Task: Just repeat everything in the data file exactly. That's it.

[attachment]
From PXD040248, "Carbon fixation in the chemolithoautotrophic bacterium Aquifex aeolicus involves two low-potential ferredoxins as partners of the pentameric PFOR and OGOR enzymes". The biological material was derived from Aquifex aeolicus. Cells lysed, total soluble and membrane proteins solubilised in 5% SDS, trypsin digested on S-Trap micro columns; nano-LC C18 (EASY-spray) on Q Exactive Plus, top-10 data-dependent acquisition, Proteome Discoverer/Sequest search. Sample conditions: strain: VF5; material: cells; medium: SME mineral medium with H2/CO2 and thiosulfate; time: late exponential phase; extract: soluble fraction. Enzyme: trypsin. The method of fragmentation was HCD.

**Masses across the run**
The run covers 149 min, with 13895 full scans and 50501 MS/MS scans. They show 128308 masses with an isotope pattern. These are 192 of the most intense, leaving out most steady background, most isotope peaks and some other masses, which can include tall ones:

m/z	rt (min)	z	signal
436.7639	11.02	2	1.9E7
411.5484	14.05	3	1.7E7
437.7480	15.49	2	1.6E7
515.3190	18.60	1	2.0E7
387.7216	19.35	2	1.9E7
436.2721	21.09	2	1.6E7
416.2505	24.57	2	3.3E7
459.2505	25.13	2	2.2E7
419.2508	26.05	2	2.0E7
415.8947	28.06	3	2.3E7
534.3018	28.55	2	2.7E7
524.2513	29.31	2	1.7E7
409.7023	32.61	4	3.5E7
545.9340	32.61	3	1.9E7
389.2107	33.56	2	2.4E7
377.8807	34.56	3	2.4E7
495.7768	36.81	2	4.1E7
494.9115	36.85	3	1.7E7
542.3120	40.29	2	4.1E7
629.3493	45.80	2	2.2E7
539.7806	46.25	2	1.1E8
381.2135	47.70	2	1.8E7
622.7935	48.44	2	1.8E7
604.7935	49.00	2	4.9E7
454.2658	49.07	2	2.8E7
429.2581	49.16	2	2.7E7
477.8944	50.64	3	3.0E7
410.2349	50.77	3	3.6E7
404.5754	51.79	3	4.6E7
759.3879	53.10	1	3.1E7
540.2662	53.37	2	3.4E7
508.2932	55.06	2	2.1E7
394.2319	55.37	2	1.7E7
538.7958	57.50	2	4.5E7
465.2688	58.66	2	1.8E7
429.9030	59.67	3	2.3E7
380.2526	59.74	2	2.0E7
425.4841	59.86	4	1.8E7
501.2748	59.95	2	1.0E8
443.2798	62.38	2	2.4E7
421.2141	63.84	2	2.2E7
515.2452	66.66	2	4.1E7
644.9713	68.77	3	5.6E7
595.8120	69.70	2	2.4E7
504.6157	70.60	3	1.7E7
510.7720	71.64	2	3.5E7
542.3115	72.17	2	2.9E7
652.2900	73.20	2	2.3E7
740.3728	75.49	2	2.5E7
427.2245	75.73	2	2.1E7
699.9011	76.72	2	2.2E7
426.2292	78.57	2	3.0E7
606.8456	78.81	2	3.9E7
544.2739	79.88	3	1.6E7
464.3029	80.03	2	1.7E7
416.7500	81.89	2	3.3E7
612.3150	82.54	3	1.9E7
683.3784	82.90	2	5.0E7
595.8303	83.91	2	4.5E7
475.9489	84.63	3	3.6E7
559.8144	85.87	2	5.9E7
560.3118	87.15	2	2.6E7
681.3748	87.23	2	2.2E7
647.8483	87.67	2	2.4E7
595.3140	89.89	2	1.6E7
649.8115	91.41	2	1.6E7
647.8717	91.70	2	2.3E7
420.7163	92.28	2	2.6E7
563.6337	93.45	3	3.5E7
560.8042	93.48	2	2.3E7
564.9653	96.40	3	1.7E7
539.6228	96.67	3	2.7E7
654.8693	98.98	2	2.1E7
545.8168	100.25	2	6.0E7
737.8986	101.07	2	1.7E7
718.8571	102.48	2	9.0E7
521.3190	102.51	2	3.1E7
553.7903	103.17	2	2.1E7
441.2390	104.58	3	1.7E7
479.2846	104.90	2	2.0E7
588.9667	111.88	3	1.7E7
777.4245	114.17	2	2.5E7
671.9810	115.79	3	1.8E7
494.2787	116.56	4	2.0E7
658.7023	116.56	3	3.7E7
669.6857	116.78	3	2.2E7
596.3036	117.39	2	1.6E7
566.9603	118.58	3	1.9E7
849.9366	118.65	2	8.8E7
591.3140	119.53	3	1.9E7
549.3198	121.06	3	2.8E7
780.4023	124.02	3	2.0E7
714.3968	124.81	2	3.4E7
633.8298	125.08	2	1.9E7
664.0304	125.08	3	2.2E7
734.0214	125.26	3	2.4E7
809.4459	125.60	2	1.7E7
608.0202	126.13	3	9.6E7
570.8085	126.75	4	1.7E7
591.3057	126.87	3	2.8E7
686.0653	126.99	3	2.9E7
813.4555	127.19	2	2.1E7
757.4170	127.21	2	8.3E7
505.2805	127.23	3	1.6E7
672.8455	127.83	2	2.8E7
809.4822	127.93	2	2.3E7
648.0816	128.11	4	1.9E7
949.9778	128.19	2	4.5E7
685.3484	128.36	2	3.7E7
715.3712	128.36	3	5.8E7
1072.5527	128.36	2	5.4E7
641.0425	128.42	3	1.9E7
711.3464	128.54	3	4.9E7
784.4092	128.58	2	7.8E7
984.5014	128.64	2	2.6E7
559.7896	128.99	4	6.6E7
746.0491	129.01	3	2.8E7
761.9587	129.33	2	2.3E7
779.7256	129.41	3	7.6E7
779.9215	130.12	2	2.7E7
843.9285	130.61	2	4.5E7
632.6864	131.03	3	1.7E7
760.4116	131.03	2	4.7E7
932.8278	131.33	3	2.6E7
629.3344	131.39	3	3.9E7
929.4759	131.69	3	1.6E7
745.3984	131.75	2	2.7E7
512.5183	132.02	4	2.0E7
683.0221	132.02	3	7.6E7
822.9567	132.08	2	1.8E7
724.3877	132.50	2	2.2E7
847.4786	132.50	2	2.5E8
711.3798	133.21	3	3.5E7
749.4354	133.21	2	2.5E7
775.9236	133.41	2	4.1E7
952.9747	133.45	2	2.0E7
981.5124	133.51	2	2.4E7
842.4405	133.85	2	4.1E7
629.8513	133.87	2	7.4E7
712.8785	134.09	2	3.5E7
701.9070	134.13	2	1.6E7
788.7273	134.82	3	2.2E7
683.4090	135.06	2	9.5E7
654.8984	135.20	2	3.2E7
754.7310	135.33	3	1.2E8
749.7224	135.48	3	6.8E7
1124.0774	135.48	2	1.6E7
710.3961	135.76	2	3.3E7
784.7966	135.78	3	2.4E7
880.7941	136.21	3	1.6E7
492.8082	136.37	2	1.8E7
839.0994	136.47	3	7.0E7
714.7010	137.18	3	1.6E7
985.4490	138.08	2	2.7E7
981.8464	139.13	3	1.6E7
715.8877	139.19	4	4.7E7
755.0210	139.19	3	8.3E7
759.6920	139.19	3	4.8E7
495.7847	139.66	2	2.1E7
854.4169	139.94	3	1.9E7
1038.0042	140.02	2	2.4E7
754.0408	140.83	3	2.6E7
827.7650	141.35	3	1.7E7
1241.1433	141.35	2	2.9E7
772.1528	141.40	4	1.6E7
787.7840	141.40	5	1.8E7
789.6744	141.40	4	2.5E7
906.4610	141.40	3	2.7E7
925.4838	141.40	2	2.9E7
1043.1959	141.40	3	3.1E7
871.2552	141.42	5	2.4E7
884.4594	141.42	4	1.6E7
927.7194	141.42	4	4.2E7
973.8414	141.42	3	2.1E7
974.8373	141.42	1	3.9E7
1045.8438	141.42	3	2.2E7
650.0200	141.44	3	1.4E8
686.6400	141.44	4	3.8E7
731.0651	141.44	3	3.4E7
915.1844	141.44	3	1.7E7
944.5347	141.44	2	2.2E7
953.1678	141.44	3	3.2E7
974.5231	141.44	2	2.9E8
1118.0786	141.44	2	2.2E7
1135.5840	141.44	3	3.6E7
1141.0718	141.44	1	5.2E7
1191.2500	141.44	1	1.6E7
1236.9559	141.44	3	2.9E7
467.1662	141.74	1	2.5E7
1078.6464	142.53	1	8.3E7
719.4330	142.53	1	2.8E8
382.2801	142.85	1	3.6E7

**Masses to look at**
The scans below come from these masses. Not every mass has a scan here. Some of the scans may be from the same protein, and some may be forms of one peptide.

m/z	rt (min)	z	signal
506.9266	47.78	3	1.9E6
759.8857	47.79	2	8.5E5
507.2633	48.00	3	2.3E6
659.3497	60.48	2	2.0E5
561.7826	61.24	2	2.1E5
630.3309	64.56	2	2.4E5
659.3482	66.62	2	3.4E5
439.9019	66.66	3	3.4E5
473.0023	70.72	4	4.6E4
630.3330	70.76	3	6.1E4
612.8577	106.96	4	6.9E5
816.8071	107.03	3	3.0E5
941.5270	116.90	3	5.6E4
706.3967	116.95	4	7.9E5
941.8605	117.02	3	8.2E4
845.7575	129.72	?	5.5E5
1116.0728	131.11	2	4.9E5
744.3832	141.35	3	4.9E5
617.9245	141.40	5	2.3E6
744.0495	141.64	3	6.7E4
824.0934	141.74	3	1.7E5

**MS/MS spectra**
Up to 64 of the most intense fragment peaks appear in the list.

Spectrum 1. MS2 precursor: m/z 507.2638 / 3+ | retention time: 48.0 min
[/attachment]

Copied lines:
From PXD040248, "Carbon fixation in the chemolithoautotrophic bacterium Aquifex aeolicus involves two low-potential ferredoxins as partners of the pentameric PFOR and OGOR enzymes". The biological material was derived from Aquifex aeolicus. Cells lysed, total soluble and membrane proteins solubilised in 5% SDS, trypsin digested on S-Trap micro columns; nano-LC C18 (EASY-spray) on Q Exactive Plus, top-10 data-dependent acquisition, Proteome Discoverer/Sequest search. Sample conditions: strain: VF5; material: cells; medium: SME mineral medium with H2/CO2 and thiosulfate; time: late exponential phase; extract: soluble fraction. Enzyme: trypsin. The method of fragmentation was HCD.

**Masses across the run**
The run covers 149 min, with 13895 full scans and 50501 MS/MS scans. They show 128308 masses with an isotope pattern. These are 192 of the most intense, leaving out most steady background, most isotope peaks and some other masses, which can include tall ones:

m/z	rt (min)	z	signal
436.7639	11.02	2	1.9E7
411.5484	14.05	3	1.7E7
437.7480	15.49	2	1.6E7
515.3190	18.60	1	2.0E7
387.7216	19.35	2	1.9E7
436.2721	21.09	2	1.6E7
416.2505	24.57	2	3.3E7
459.2505	25.13	2	2.2E7
419.2508	26.05	2	2.0E7
415.8947	28.06	3	2.3E7
534.3018	28.55	2	2.7E7
524.2513	29.31	2	1.7E7
409.7023	32.61	4	3.5E7
545.9340	32.61	3	1.9E7
389.2107	33.56	2	2.4E7
377.8807	34.56	3	2.4E7
495.7768	36.81	2	4.1E7
494.9115	36.85	3	1.7E7
542.3120	40.29	2	4.1E7
629.3493	45.80	2	2.2E7
539.7806	46.25	2	1.1E8
381.2135	47.70	2	1.8E7
622.7935	48.44	2	1.8E7
604.7935	49.00	2	4.9E7
454.2658	49.07	2	2.8E7
429.2581	49.16	2	2.7E7
477.8944	50.64	3	3.0E7
410.2349	50.77	3	3.6E7
404.5754	51.79	3	4.6E7
759.3879	53.10	1	3.1E7
540.2662	53.37	2	3.4E7
508.2932	55.06	2	2.1E7
394.2319	55.37	2	1.7E7
538.7958	57.50	2	4.5E7
465.2688	58.66	2	1.8E7
429.9030	59.67	3	2.3E7
380.2526	59.74	2	2.0E7
425.4841	59.86	4	1.8E7
501.2748	59.95	2	1.0E8
443.2798	62.38	2	2.4E7
421.2141	63.84	2	2.2E7
515.2452	66.66	2	4.1E7
644.9713	68.77	3	5.6E7
595.8120	69.70	2	2.4E7
504.6157	70.60	3	1.7E7
510.7720	71.64	2	3.5E7
542.3115	72.17	2	2.9E7
652.2900	73.20	2	2.3E7
740.3728	75.49	2	2.5E7
427.2245	75.73	2	2.1E7
699.9011	76.72	2	2.2E7
426.2292	78.57	2	3.0E7
606.8456	78.81	2	3.9E7
544.2739	79.88	3	1.6E7
464.3029	80.03	2	1.7E7
416.7500	81.89	2	3.3E7
612.3150	82.54	3	1.9E7
683.3784	82.90	2	5.0E7
595.8303	83.91	2	4.5E7
475.9489	84.63	3	3.6E7
559.8144	85.87	2	5.9E7
560.3118	87.15	2	2.6E7
681.3748	87.23	2	2.2E7
647.8483	87.67	2	2.4E7
595.3140	89.89	2	1.6E7
649.8115	91.41	2	1.6E7
647.8717	91.70	2	2.3E7
420.7163	92.28	2	2.6E7
563.6337	93.45	3	3.5E7
560.8042	93.48	2	2.3E7
564.9653	96.40	3	1.7E7
539.6228	96.67	3	2.7E7
654.8693	98.98	2	2.1E7
545.8168	100.25	2	6.0E7
737.8986	101.07	2	1.7E7
718.8571	102.48	2	9.0E7
521.3190	102.51	2	3.1E7
553.7903	103.17	2	2.1E7
441.2390	104.58	3	1.7E7
479.2846	104.90	2	2.0E7
588.9667	111.88	3	1.7E7
777.4245	114.17	2	2.5E7
671.9810	115.79	3	1.8E7
494.2787	116.56	4	2.0E7
658.7023	116.56	3	3.7E7
669.6857	116.78	3	2.2E7
596.3036	117.39	2	1.6E7
566.9603	118.58	3	1.9E7
849.9366	118.65	2	8.8E7
591.3140	119.53	3	1.9E7
549.3198	121.06	3	2.8E7
780.4023	124.02	3	2.0E7
714.3968	124.81	2	3.4E7
633.8298	125.08	2	1.9E7
664.0304	125.08	3	2.2E7
734.0214	125.26	3	2.4E7
809.4459	125.60	2	1.7E7
608.0202	126.13	3	9.6E7
570.8085	126.75	4	1.7E7
591.3057	126.87	3	2.8E7
686.0653	126.99	3	2.9E7
813.4555	127.19	2	2.1E7
757.4170	127.21	2	8.3E7
505.2805	127.23	3	1.6E7
672.8455	127.83	2	2.8E7
809.4822	127.93	2	2.3E7
648.0816	128.11	4	1.9E7
949.9778	128.19	2	4.5E7
685.3484	128.36	2	3.7E7
715.3712	128.36	3	5.8E7
1072.5527	128.36	2	5.4E7
641.0425	128.42	3	1.9E7
711.3464	128.54	3	4.9E7
784.4092	128.58	2	7.8E7
984.5014	128.64	2	2.6E7
559.7896	128.99	4	6.6E7
746.0491	129.01	3	2.8E7
761.9587	129.33	2	2.3E7
779.7256	129.41	3	7.6E7
779.9215	130.12	2	2.7E7
843.9285	130.61	2	4.5E7
632.6864	131.03	3	1.7E7
760.4116	131.03	2	4.7E7
932.8278	131.33	3	2.6E7
629.3344	131.39	3	3.9E7
929.4759	131.69	3	1.6E7
745.3984	131.75	2	2.7E7
512.5183	132.02	4	2.0E7
683.0221	132.02	3	7.6E7
822.9567	132.08	2	1.8E7
724.3877	132.50	2	2.2E7
847.4786	132.50	2	2.5E8
711.3798	133.21	3	3.5E7
749.4354	133.21	2	2.5E7
775.9236	133.41	2	4.1E7
952.9747	133.45	2	2.0E7
981.5124	133.51	2	2.4E7
842.4405	133.85	2	4.1E7
629.8513	133.87	2	7.4E7
712.8785	134.09	2	3.5E7
701.9070	134.13	2	1.6E7
788.7273	134.82	3	2.2E7
683.4090	135.06	2	9.5E7
654.8984	135.20	2	3.2E7
754.7310	135.33	3	1.2E8
749.7224	135.48	3	6.8E7
1124.0774	135.48	2	1.6E7
710.3961	135.76	2	3.3E7
784.7966	135.78	3	2.4E7
880.7941	136.21	3	1.6E7
492.8082	136.37	2	1.8E7
839.0994	136.47	3	7.0E7
714.7010	137.18	3	1.6E7
985.4490	138.08	2	2.7E7
981.8464	139.13	3	1.6E7
715.8877	139.19	4	4.7E7
755.0210	139.19	3	8.3E7
759.6920	139.19	3	4.8E7
495.7847	139.66	2	2.1E7
854.4169	139.94	3	1.9E7
1038.0042	140.02	2	2.4E7
754.0408	140.83	3	2.6E7
827.7650	141.35	3	1.7E7
1241.1433	141.35	2	2.9E7
772.1528	141.40	4	1.6E7
787.7840	141.40	5	1.8E7
789.6744	141.40	4	2.5E7
906.4610	141.40	3	2.7E7
925.4838	141.40	2	2.9E7
1043.1959	141.40	3	3.1E7
871.2552	141.42	5	2.4E7
884.4594	141.42	4	1.6E7
927.7194	141.42	4	4.2E7
973.8414	141.42	3	2.1E7
974.8373	141.42	1	3.9E7
1045.8438	141.42	3	2.2E7
650.0200	141.44	3	1.4E8
686.6400	141.44	4	3.8E7
731.0651	141.44	3	3.4E7
915.1844	141.44	3	1.7E7
944.5347	141.44	2	2.2E7
953.1678	141.44	3	3.2E7
974.5231	141.44	2	2.9E8
1118.0786	141.44	2	2.2E7
1135.5840	141.44	3	3.6E7
1141.0718	141.44	1	5.2E7
1191.2500	141.44	1	1.6E7
1236.9559	141.44	3	2.9E7
467.1662	141.74	1	2.5E7
1078.6464	142.53	1	8.3E7
719.4330	142.53	1	2.8E8
382.2801	142.85	1	3.6E7

**Masses to look at**
The scans below come from these masses. Not every mass has a scan here. Some of the scans may be from the same protein, and some may be forms of one peptide.

m/z	rt (min)	z	signal
506.9266	47.78	3	1.9E6
759.8857	47.79	2	8.5E5
507.2633	48.00	3	2.3E6
659.3497	60.48	2	2.0E5
561.7826	61.24	2	2.1E5
630.3309	64.56	2	2.4E5
659.3482	66.62	2	3.4E5
439.9019	66.66	3	3.4E5
473.0023	70.72	4	4.6E4
630.3330	70.76	3	6.1E4
612.8577	106.96	4	6.9E5
816.8071	107.03	3	3.0E5
941.5270	116.90	3	5.6E4
706.3967	116.95	4	7.9E5
941.8605	117.02	3	8.2E4
845.7575	129.72	?	5.5E5
1116.0728	131.11	2	4.9E5
744.3832	141.35	3	4.9E5
617.9245	141.40	5	2.3E6
744.0495	141.64	3	6.7E4
824.0934	141.74	3	1.7E5

**MS/MS spectra**
Up to 64 of the most intense fragment peaks appear in the list.

Spectrum 1. MS2 precursor: m/z 507.2638 / 3+ | retention time: 48.0 min